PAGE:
If you're of that particular mindset, Introversion are the closest the 00s have to a genuine underground heroes. Its story is a dramatic one.
From an initial flush of success with hacking sim Uplink, to borderline insolvency as its sophomore masterpiece Darwinia's delays lead to all the team signing on - made worse by it not finding an immediate audience, to a rejuvenation through its games hitting Steam, critical affirmation by winning the Independent Game Festival Grand Prize (and THAT infamous acceptance speech) and most recently its first step into the world of multiplayer games with the Nuclear Wargame of DEFCON.
With that stepping off the internet, into tiny boxes and moving onto the high-street from June 15th (as well as the looming shape of Subversion and Multiwinia on the horizon) now would be a fine to catch up with the self-pronounced last of the Bedroom Programmers to see what's on their minds.
In an interview. Yes, that sounds like a fine idea.
Eurogamer: Start at the basics: in a fundamental way, what does a real retail release of DEFCON mean to Introversion?
Chris Delay: Although we often talk about the merits of online distribution we still believe that retail is an important avenue for the independent developer and definitely one that you can, and should, take advantage of. Publishers and distributors will have access to many more resources than the average independent and, if you are lucky as we have been with the DEFCON retail release, you will be able to work together with them to leverage alot more exposure and interest in your title. In that case, everyone's a winner. For us, its not really a matter of choosing one form of distribution over the other, and it shouldn't have to be - you can take advantage of both as each gamer will have a different preference when it comes down to how they choose to buy their games. So far we're very happy with the way the retail launch is progressing and we've got some cool things going on this summer, like our DEFCON LAN tournament which we hope will bring some new gamers to DEFCON.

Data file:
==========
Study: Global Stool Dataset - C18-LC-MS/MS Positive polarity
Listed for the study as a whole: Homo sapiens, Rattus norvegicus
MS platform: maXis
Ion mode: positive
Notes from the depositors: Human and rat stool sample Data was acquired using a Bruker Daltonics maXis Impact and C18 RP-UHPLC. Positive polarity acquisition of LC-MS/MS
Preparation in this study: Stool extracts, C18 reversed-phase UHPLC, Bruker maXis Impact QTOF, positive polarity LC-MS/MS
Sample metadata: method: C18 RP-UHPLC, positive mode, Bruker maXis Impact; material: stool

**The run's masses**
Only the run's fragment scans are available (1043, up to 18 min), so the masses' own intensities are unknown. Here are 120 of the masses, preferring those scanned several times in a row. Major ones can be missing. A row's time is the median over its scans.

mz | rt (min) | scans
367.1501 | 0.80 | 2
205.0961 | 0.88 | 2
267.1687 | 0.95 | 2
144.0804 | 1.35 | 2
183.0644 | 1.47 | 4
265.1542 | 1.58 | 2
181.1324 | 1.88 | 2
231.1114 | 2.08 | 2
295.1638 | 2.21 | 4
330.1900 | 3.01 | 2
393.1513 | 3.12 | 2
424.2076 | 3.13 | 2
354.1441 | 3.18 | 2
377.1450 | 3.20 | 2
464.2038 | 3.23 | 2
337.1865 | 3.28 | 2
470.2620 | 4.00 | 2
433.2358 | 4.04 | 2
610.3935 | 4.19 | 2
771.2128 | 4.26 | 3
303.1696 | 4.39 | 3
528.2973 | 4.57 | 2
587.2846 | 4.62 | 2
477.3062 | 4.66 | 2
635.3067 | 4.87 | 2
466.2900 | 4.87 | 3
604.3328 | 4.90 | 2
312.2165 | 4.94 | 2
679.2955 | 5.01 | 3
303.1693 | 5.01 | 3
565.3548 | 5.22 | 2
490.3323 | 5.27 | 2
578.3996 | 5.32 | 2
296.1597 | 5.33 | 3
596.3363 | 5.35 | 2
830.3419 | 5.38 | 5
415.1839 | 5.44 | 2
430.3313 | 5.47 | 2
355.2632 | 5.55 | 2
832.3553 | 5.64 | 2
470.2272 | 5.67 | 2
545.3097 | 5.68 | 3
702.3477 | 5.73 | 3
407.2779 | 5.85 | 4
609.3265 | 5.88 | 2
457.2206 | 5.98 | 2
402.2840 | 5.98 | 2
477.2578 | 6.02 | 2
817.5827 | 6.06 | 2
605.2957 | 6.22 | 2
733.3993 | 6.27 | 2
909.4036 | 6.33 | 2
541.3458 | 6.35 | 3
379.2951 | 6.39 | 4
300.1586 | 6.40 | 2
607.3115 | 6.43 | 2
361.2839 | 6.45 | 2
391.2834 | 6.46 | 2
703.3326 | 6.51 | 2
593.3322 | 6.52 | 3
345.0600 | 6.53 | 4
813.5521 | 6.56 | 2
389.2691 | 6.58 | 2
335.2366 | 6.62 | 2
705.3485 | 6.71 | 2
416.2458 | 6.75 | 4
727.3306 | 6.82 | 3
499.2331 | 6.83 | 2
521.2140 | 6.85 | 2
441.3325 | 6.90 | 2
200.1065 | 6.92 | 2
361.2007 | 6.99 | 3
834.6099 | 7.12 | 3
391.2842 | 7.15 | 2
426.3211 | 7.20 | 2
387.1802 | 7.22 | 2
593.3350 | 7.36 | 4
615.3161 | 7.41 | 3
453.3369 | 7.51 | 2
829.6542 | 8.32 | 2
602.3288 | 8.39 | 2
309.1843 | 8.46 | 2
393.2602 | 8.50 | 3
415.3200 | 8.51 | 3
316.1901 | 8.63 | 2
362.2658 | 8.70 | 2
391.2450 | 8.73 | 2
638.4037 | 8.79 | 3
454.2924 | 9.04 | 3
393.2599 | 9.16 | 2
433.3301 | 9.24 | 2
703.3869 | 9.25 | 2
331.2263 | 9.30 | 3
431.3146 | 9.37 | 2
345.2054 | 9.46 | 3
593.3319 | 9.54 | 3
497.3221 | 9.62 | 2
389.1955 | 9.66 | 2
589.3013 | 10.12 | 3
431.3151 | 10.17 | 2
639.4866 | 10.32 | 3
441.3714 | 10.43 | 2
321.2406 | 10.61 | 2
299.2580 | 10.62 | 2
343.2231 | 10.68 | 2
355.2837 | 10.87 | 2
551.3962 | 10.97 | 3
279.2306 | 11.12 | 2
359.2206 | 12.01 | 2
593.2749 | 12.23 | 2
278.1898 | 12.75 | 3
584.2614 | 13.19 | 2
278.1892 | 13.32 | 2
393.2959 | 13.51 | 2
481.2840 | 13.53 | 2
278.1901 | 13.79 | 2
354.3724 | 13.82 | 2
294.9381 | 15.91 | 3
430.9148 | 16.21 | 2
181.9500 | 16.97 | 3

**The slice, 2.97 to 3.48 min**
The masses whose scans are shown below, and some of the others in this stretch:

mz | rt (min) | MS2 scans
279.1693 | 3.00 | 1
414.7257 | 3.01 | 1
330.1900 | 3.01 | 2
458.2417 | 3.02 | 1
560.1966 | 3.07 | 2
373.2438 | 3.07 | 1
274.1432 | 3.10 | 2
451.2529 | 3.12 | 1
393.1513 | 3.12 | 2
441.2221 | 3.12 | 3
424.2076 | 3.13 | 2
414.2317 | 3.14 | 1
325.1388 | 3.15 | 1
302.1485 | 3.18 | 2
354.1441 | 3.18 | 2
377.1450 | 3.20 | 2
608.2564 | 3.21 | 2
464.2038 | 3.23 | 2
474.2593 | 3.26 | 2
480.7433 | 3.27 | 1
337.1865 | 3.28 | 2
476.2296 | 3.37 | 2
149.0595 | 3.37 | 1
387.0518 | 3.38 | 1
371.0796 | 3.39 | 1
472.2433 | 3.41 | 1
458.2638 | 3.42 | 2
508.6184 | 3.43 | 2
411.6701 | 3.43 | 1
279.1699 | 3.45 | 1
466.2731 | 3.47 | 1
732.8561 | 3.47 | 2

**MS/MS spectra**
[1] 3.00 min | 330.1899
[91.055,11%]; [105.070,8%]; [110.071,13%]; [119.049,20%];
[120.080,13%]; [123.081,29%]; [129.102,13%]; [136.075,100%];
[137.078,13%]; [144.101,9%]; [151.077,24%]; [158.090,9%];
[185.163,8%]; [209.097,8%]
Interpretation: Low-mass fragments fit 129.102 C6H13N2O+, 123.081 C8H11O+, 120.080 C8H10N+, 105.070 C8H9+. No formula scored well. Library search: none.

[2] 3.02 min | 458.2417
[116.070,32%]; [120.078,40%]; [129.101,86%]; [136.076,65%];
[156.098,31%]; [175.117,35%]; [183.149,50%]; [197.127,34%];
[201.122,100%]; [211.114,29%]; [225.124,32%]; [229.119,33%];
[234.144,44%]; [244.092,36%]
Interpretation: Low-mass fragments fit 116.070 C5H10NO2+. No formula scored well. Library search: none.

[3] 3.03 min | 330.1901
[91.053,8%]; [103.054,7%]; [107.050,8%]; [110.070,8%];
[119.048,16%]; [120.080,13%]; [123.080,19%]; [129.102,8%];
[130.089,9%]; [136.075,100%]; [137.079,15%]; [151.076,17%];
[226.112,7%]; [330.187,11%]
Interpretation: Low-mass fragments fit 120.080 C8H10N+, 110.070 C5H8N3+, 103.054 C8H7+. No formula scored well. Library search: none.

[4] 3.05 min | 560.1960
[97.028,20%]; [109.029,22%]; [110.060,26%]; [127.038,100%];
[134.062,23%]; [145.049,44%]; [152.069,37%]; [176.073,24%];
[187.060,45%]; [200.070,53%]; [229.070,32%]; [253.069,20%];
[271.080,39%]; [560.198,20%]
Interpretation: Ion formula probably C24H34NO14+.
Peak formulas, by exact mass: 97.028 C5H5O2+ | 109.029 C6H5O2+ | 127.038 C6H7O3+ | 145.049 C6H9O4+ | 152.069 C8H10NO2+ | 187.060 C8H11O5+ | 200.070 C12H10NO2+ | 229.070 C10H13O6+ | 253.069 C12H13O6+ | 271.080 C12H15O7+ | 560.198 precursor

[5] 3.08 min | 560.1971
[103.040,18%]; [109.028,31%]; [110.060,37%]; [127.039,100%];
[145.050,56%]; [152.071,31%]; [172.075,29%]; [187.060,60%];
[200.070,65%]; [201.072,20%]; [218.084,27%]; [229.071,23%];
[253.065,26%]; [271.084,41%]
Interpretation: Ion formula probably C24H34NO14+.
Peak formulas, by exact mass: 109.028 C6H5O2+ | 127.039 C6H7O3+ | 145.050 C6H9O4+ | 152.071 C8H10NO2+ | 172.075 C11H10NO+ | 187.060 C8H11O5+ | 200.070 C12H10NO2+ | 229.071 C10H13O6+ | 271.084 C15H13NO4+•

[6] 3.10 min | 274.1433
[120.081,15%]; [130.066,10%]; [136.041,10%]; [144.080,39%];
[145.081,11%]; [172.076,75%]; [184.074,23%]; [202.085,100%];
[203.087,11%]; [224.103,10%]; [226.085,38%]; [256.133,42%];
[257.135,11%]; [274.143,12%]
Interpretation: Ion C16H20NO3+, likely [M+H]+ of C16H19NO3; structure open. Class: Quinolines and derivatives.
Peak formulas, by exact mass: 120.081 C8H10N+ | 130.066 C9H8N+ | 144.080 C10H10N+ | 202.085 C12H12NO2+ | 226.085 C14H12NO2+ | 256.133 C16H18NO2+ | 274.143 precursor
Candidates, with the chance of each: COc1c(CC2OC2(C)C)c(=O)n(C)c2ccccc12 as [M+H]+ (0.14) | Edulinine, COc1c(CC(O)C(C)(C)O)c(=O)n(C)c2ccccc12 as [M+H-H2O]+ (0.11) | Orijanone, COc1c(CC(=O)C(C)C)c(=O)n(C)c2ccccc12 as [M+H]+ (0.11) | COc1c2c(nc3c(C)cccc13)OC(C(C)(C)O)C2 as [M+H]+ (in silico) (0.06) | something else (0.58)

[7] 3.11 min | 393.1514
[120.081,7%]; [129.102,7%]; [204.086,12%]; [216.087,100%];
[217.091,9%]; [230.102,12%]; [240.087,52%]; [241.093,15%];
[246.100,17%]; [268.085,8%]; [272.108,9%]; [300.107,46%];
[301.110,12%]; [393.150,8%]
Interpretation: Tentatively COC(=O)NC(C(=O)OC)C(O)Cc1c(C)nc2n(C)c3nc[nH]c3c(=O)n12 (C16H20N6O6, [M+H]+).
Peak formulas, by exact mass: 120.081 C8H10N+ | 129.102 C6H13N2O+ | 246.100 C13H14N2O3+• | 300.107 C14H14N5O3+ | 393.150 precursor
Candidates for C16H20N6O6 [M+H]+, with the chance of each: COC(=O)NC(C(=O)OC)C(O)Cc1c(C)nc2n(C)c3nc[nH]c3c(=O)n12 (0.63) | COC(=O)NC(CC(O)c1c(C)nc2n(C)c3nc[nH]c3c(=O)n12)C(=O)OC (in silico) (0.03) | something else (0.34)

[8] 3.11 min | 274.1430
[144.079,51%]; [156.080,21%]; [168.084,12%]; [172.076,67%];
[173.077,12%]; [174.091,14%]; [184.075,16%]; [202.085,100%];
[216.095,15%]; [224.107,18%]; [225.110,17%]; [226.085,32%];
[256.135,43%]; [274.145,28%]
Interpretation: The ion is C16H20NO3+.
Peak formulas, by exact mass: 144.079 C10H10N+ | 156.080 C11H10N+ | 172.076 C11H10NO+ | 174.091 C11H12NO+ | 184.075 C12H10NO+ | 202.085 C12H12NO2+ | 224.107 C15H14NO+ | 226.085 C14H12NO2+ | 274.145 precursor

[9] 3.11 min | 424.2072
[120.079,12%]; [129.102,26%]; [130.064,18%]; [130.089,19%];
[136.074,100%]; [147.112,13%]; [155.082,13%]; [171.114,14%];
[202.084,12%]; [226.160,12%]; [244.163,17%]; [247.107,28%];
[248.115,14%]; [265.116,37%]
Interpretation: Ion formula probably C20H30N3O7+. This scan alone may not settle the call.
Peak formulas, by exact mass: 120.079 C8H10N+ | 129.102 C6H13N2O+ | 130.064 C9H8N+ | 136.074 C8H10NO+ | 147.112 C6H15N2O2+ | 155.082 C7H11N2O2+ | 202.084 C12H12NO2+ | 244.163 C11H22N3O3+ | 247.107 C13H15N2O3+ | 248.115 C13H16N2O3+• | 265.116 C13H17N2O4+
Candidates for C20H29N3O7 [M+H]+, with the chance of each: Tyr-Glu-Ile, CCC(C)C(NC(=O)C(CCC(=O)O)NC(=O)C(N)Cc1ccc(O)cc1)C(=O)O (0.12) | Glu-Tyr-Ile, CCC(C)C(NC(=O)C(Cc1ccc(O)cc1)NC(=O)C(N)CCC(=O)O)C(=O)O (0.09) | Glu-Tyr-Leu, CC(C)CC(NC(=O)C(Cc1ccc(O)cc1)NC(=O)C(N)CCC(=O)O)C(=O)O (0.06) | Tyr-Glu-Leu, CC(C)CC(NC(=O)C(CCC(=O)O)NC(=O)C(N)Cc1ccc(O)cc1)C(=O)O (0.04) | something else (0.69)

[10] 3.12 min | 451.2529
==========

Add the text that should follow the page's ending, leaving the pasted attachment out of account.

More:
Eurogamer: Speaking more generally, how do you feel about the game now?
Chris Delay: We've been delighted with DEFCON. It did great in the reviews, and its been really popular with our fanbase and a whole new bunch of people too. It's our most popular game to date. Opening up the Server Browser in DEFCON reveals between 20 and 60 games running at any one time, depending on time of day. On day one we had a couple of thousand game servers before our metaserver exploded, which shows the kind of interest people had in the game. Darwinia definately made the press aware of who we were, but I think DEFCON made the gamers familiar with our name.
Eurogamer: You've got an actual back-catalogue now. How do you think DEFCON fits into it?
Chris Delay: Comparing DEFCON to our other games is difficult. Uplink is rugged and buggy and ugly and still sells more than Darwinia every day. Darwinia is our oddball second album, our very own love letter to the Amiga and the Soul of great videogames, and the game I'm most proud of. DEFCON is a relatively simple multiplayer game idea and I think that's probably the key to its success. Most of our creative experimentation in DEFCON was in the audio - we really tried to build the atmosphere of a nuclear bunker through the use of sounds and ambient music, and to create that feeling of reckless and insane genocide in the minds of our players. Our audio guy Al Lindsay is a genius, and when your popution starts dying in their millions he made the audio hurt.
Eurogamer: Are there any aspects which you think the community overlooked?
Chris Delay: My own personal favourite game mode in DEFCON is Speed-Defcon, in which the game plays at the maximum possible speed and is time limited to 15 minutes. But you very rarely see people playing this mode on the server listing, and I'm not sure why. It's so wonderfully brutal.
Eurogamer: My favourite mode too, randomly. Generally speaking, while all your games have communities who've grown up around them, an ongoing, competitive community is a different beast from what you're used to. How are you dealing with that?
Chris Delay: It's very different, and the reason is that the game keeps changing. The current "best players" of DEFCON use very different tactics to the best players on launch day - tactics which have literally evolved over many months of practice and experimentation. We have a whole forum dedicated to discussions of different tactical ideas, and the results gathered from experiments. We've found if we try to play against the best players now, we basically get our arses handed to us.
One thing we are particularly proud of though - nobody has yet come up with a "winning" strategy. There is no Zerg rush that simply cannot be defeated. It was always our aim to make a wargame that was closer to a game of chess than C&C - moves and counter moves, different types of opening gambits, different types of end games, but never a definitive way to win. The way the units are balanced is kind of an extended paper-scissors-stone - every unit is essential and every unit is vulnerable. It's a tactical puzzle that can never be solved.